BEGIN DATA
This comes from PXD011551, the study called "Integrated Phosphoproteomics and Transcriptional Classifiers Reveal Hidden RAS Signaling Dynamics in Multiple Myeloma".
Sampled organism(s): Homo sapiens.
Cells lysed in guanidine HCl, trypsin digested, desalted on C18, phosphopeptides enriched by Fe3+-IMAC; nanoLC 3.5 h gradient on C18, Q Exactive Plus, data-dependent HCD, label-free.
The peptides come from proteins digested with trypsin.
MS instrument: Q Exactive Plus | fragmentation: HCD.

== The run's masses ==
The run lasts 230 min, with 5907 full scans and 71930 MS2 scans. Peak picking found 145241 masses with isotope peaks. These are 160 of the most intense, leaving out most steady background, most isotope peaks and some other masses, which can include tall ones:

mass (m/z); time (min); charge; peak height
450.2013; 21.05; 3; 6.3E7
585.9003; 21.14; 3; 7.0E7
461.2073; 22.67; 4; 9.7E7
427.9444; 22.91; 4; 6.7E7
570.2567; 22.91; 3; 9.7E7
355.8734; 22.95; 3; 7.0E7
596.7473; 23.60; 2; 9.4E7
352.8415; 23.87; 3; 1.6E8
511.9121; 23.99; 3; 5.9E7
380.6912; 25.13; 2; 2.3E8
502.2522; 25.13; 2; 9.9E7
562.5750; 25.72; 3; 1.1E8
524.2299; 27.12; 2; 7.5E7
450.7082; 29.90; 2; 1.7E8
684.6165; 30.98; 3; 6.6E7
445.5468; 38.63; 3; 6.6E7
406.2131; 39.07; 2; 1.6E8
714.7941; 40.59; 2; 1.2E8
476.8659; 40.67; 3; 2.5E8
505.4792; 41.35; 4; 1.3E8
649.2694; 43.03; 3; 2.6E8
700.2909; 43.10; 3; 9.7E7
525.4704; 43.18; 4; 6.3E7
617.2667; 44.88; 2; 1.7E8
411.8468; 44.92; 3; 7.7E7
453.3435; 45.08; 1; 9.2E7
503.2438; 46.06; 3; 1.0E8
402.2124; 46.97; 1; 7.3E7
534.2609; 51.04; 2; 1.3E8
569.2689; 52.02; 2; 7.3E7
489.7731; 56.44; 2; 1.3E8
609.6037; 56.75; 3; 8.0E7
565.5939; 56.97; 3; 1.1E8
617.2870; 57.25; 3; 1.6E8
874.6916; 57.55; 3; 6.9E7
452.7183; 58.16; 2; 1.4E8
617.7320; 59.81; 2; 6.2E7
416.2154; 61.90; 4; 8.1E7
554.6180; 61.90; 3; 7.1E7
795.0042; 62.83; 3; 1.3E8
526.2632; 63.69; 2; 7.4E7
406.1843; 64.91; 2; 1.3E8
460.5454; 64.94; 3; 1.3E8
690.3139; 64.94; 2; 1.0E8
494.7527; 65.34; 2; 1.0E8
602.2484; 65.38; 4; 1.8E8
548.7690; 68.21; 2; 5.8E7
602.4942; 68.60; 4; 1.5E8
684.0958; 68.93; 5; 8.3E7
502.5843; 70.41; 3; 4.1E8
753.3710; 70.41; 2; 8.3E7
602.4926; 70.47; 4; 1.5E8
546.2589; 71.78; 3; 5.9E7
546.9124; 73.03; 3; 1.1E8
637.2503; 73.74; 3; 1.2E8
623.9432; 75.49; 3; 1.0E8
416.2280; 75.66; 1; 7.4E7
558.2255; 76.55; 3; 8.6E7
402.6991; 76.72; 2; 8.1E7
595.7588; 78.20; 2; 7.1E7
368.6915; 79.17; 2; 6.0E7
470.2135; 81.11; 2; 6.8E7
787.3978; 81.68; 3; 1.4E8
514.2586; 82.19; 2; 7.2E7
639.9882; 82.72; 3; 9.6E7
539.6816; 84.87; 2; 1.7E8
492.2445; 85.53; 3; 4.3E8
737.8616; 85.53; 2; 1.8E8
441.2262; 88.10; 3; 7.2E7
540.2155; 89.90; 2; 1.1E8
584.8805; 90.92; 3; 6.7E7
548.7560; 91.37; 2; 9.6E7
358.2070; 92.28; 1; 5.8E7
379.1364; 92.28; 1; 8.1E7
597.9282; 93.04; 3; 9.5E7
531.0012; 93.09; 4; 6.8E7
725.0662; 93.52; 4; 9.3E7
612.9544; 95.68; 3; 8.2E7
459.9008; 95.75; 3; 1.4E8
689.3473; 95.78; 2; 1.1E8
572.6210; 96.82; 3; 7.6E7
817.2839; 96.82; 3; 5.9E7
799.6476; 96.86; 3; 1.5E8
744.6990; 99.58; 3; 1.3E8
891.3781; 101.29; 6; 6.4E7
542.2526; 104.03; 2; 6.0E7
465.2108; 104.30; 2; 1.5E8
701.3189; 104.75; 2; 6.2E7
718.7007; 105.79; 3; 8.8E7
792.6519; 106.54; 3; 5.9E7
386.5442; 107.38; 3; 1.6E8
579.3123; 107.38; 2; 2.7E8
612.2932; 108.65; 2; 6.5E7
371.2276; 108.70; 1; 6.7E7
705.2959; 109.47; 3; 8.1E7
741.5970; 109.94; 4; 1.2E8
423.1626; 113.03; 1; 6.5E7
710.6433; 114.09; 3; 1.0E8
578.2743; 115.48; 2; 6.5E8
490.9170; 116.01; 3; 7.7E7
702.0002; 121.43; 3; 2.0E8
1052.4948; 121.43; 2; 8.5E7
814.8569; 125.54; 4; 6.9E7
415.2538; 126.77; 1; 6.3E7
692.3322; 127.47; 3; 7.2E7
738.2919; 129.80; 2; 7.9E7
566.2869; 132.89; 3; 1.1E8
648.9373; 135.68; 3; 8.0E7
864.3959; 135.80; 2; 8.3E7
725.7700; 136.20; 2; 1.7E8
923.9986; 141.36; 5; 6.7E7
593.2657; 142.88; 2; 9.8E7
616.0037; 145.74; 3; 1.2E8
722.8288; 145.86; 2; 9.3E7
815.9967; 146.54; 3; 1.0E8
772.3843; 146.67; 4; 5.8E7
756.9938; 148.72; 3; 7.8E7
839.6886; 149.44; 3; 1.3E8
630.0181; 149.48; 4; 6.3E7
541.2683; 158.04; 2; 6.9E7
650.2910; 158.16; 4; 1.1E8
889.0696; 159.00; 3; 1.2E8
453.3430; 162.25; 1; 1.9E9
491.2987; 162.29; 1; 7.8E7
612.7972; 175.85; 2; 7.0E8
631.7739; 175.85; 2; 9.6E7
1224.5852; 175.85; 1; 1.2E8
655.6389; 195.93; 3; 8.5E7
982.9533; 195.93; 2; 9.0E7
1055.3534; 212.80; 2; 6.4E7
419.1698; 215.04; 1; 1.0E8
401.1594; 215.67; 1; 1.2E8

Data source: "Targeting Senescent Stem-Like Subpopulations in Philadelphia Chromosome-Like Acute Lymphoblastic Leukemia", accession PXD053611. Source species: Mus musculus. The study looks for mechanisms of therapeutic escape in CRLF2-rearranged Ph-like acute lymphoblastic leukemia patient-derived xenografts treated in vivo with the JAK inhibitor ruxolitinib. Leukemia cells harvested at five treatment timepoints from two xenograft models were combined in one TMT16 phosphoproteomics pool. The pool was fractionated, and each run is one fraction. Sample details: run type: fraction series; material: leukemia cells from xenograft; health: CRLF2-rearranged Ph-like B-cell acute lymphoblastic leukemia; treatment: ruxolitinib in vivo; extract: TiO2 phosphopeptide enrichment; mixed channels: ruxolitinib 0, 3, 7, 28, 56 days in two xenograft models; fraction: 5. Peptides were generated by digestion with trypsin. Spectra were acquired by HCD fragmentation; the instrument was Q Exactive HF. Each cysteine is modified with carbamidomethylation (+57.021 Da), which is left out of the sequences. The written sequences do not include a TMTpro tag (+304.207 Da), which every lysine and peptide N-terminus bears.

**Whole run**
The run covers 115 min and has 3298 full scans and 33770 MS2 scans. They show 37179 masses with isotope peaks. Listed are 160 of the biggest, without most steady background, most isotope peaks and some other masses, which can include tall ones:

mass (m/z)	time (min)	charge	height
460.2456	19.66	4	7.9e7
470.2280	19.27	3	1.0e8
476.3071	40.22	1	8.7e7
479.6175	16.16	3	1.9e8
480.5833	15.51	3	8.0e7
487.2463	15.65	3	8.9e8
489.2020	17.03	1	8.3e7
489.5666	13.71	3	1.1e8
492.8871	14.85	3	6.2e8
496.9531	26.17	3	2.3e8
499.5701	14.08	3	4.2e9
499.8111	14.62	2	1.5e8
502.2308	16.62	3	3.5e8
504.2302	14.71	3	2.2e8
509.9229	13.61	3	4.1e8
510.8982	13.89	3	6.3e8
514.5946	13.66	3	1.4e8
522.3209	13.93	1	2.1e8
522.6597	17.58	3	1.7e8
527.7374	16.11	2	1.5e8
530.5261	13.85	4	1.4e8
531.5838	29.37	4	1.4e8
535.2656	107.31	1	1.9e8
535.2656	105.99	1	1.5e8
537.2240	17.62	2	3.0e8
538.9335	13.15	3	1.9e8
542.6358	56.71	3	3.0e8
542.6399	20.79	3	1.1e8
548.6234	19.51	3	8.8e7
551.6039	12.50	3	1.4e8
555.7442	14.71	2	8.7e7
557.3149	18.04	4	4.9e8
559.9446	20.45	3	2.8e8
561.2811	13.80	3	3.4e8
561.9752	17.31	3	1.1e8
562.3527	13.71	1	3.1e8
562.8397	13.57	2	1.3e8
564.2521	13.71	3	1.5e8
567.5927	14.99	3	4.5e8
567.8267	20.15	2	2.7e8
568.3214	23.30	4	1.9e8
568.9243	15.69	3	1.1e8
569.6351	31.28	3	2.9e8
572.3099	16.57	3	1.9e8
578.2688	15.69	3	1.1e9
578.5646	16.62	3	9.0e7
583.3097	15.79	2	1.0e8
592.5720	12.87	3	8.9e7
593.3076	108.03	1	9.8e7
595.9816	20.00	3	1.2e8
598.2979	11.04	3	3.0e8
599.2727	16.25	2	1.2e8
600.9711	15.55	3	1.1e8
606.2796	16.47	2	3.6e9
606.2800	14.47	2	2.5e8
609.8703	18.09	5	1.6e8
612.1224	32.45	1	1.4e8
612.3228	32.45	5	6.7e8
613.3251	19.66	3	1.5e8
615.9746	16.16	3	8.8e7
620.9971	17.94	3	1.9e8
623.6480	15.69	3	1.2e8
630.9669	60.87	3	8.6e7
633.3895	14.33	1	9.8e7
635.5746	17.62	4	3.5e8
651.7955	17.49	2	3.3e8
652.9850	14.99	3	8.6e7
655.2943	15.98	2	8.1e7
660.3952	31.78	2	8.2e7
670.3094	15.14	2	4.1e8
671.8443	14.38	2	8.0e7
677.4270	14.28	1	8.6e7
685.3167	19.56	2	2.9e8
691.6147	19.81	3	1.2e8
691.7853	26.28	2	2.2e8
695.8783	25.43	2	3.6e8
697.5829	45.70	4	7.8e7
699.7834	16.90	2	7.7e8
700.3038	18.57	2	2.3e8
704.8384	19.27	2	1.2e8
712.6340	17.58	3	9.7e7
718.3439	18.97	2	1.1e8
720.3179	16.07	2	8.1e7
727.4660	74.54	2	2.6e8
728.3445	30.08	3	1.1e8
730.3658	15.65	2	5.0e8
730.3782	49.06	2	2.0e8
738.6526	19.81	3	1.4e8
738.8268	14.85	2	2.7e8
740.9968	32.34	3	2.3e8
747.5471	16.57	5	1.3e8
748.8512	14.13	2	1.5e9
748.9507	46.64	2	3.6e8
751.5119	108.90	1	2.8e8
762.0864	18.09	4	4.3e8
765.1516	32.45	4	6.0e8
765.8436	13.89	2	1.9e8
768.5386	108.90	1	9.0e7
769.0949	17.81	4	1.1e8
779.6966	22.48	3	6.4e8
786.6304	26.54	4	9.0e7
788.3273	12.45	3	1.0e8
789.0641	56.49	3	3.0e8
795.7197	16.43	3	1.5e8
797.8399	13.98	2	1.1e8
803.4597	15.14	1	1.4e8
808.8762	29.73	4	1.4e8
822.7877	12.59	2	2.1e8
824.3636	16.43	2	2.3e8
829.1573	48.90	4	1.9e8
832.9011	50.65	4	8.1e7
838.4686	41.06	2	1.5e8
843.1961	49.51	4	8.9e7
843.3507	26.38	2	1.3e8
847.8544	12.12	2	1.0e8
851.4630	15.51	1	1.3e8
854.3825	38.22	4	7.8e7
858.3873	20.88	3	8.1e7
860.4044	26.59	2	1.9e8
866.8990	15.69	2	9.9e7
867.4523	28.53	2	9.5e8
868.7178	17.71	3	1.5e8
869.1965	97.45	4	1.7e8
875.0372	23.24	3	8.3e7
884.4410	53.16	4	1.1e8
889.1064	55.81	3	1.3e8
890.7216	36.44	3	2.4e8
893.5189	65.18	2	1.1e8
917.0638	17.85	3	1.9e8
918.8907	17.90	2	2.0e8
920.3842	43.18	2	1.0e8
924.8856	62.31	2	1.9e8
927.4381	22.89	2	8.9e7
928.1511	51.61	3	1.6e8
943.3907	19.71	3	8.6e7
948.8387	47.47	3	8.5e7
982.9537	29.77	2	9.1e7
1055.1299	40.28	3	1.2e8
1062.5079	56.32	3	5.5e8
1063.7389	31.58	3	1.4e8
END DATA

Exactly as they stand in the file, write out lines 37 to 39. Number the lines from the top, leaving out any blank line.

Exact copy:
534.2609; 51.04; 2; 1.3E8
569.2689; 52.02; 2; 7.3E7
489.7731; 56.44; 2; 1.3E8